In temporal networks, where nodes interact via sequences of temporary events, information or resources can only flow through paths that follow the time ordering of events. Such temporal paths play a crucial role in dynamic processes. However, since networks have so far been usually considered static or quasistatic, the properties of temporal paths are not yet well understood. Building on a definition and algorithmic implementation of the average temporal distance between nodes, we study temporal paths in empirical networks of human communication and air transport. Although temporal distances correlate with static graph distances, there is a large spread, and nodes that appear close from the static network view may be connected via slow paths or not at all. Differences between static and temporal properties are further highlighted in studies of the temporal closeness centrality. In addition, correlations and heterogeneities in the underlying event sequences affect temporal path lengths, increasing temporal distances in communication networks and decreasing them in the air transport network.

Pan, Raj Kumar; Saramäki, Jari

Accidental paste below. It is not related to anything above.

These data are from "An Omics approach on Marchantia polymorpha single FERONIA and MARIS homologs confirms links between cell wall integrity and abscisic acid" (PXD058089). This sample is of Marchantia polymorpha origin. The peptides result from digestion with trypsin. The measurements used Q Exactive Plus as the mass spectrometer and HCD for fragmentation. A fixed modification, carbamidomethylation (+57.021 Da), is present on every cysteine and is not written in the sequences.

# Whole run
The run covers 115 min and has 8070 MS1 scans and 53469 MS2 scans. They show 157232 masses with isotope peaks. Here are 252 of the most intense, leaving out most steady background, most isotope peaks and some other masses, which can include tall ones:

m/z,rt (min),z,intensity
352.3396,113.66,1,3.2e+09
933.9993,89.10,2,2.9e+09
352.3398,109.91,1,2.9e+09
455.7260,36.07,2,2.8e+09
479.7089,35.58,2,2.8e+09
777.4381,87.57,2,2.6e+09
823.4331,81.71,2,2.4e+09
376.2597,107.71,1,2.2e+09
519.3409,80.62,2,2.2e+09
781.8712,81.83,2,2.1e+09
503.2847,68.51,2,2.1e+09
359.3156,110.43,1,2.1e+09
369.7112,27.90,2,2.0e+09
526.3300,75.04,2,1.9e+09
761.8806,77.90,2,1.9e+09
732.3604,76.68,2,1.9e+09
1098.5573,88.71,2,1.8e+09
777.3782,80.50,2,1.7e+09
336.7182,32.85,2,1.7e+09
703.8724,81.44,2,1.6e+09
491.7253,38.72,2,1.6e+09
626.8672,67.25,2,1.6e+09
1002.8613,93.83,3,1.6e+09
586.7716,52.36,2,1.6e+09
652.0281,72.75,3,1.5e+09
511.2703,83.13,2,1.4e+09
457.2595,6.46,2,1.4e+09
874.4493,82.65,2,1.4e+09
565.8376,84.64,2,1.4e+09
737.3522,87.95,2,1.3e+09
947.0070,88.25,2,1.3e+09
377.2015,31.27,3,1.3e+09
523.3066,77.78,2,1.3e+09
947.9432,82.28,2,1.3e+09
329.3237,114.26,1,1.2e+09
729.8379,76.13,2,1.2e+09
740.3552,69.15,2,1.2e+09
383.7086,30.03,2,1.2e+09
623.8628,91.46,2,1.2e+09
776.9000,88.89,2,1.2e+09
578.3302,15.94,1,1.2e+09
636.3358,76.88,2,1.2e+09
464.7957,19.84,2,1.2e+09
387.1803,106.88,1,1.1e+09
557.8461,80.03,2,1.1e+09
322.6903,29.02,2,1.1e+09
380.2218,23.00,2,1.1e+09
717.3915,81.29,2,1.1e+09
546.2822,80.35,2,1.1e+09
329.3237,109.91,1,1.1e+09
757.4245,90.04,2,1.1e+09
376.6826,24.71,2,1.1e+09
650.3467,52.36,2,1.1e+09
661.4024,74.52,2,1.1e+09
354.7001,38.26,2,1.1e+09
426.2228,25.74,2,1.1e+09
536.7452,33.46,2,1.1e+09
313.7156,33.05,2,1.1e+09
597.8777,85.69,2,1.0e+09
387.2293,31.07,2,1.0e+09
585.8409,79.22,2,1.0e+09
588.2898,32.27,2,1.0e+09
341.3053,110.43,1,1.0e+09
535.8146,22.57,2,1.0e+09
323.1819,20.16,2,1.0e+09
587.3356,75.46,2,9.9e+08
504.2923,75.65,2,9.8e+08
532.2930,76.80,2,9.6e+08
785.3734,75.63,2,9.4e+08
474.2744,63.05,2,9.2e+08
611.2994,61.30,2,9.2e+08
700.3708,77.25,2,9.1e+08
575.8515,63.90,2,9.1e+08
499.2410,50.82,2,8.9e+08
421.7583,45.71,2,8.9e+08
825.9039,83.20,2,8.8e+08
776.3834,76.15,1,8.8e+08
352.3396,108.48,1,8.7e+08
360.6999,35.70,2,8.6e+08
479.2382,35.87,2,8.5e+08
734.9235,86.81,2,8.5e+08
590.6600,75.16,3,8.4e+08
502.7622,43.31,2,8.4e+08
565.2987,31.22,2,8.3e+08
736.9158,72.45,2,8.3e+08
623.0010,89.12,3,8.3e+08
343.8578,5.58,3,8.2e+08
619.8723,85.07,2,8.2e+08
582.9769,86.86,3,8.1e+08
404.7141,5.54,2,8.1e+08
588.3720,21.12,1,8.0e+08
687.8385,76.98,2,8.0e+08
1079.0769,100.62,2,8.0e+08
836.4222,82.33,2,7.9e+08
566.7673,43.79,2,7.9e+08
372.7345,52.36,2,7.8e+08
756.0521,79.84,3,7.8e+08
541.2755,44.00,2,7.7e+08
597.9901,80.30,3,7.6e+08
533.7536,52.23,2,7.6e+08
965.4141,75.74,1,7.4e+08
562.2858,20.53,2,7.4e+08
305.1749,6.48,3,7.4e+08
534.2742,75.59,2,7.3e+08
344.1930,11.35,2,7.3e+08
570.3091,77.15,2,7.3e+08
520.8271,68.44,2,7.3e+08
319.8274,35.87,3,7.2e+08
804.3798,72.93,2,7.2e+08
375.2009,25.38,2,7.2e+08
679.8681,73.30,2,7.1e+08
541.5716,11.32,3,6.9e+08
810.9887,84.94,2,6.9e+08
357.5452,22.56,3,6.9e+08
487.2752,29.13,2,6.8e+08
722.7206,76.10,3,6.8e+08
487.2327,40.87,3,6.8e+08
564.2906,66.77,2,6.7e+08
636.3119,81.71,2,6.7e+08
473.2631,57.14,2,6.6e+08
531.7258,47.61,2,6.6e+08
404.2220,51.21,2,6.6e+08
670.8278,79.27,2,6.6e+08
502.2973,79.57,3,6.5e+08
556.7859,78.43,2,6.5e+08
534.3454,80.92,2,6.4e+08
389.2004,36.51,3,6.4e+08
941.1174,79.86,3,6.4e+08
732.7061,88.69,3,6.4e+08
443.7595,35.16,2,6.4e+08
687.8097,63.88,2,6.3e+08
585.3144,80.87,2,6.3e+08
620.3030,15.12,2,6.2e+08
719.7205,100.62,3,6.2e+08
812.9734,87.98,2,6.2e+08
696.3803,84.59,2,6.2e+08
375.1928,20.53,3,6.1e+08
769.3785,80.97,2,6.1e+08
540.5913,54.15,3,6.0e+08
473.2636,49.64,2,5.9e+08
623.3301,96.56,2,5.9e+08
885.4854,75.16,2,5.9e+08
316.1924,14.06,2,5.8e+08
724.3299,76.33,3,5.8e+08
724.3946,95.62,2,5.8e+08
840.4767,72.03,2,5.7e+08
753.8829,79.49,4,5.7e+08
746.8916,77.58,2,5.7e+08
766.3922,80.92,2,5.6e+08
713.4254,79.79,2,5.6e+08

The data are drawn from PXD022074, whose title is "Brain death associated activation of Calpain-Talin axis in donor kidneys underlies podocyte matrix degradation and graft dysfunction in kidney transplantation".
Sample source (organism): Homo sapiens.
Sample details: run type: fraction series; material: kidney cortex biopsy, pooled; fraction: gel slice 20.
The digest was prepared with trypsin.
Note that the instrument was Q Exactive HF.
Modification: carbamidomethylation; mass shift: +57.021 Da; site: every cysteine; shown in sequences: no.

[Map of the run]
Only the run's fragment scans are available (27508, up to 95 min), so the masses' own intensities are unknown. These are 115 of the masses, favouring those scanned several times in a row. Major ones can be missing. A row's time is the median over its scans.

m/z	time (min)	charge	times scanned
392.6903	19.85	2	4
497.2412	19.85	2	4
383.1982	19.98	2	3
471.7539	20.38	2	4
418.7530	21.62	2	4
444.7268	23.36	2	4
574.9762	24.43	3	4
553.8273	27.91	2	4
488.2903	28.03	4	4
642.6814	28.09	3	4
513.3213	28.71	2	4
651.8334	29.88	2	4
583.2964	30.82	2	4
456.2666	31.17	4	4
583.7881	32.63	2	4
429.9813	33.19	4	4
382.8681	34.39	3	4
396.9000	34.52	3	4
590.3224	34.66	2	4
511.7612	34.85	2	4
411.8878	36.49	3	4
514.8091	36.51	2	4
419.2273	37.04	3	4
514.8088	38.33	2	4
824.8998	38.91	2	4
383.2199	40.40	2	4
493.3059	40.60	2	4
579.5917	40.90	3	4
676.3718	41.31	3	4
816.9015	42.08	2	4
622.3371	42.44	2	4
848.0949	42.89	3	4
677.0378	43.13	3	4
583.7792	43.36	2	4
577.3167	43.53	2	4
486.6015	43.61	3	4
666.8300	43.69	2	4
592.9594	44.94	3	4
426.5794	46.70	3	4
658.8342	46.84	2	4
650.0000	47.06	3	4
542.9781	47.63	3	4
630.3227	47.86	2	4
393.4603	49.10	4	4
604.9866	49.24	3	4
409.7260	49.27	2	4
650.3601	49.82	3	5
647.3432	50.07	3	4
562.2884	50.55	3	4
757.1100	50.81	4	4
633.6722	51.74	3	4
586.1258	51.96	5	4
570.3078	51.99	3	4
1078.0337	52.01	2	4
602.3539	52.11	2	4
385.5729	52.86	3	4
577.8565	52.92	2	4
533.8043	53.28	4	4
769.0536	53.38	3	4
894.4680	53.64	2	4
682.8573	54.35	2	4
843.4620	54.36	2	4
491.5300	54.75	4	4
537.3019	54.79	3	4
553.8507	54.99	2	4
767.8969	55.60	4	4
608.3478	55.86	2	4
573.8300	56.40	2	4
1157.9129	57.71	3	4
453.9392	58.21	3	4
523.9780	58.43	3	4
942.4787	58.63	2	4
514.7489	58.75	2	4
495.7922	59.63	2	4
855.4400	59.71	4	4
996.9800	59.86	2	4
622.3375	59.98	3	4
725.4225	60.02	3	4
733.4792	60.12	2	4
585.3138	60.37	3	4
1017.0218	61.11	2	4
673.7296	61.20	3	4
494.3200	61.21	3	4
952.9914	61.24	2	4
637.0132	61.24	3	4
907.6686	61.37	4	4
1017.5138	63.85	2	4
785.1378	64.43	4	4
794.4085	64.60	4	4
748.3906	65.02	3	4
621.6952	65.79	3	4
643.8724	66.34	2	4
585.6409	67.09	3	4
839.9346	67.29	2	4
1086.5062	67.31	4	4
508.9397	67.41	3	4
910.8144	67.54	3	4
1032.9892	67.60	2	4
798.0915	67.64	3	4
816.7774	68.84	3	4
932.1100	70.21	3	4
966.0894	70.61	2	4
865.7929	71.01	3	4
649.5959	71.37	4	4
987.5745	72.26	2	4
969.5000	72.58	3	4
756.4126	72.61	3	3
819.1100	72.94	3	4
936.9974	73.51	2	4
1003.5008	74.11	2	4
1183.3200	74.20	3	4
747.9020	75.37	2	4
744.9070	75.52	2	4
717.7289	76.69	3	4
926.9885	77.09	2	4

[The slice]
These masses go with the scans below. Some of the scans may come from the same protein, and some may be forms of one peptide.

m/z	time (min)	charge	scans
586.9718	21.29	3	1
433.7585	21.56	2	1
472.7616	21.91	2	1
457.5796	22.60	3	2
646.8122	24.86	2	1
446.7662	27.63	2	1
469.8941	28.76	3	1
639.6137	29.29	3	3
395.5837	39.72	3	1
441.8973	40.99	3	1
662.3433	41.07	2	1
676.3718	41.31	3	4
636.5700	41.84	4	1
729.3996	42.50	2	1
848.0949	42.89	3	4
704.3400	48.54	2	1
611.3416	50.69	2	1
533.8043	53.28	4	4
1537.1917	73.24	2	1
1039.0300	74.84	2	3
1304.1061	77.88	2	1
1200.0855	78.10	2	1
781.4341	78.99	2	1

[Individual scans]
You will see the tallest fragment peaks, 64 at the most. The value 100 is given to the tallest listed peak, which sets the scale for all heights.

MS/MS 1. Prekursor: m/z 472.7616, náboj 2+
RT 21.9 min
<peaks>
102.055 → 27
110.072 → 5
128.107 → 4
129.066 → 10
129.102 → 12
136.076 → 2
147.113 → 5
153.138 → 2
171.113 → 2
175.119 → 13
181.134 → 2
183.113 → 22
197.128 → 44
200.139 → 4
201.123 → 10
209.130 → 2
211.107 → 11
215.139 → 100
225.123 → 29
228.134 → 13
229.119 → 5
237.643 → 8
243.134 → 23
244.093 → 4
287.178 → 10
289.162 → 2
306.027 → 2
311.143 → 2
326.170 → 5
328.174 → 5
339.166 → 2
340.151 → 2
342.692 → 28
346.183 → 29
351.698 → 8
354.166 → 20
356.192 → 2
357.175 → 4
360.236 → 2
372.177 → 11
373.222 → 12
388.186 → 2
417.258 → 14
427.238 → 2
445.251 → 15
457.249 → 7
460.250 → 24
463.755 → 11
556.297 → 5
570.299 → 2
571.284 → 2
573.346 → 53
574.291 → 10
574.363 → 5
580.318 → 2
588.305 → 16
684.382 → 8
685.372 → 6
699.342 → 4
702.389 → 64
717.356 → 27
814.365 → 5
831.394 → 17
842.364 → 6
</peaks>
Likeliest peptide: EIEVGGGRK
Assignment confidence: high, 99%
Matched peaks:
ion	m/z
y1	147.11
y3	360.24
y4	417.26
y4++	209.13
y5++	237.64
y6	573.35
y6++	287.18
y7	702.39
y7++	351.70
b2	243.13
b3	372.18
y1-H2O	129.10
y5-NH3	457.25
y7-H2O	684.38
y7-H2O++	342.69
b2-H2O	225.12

2011-07-01

30

Parallel and perpendicular turbulence correlation length in the TJ-II Stellarator  

NASA Astrophysics Data System (ADS)

Long-range correlations were measured using two remote reciprocating Langmuir probe systems at TJ-II. The influence of the rotational transform on the correlation was studied by scanning the magnetic configuration. A simple drift-wave correlation model, assuming an exponential decay of the correlation with different correlation lengths in the directions parallel and perpendicular to the field lines, was found to describe the observations well at low densities. The experiment was repeated at gradually higher densities, and an additional correlation was detected at a critical value of the density. In accordance with previous work, this additional correlation was ascribed to zonal flows associated with a confinement transition. Thus, the total long-range correlation is found to be a sum of the drift wave and zonal flow contributions.

van Milligen, B. Ph.; Lopez Fraguas, A.; Pedrosa, M. A.; Hidalgo, C.; Martín de Aguilera, A.; Ascasíbar, E.

2013-09-01

31

Path lengths, correlations, and centrality in temporal networks.  

PubMed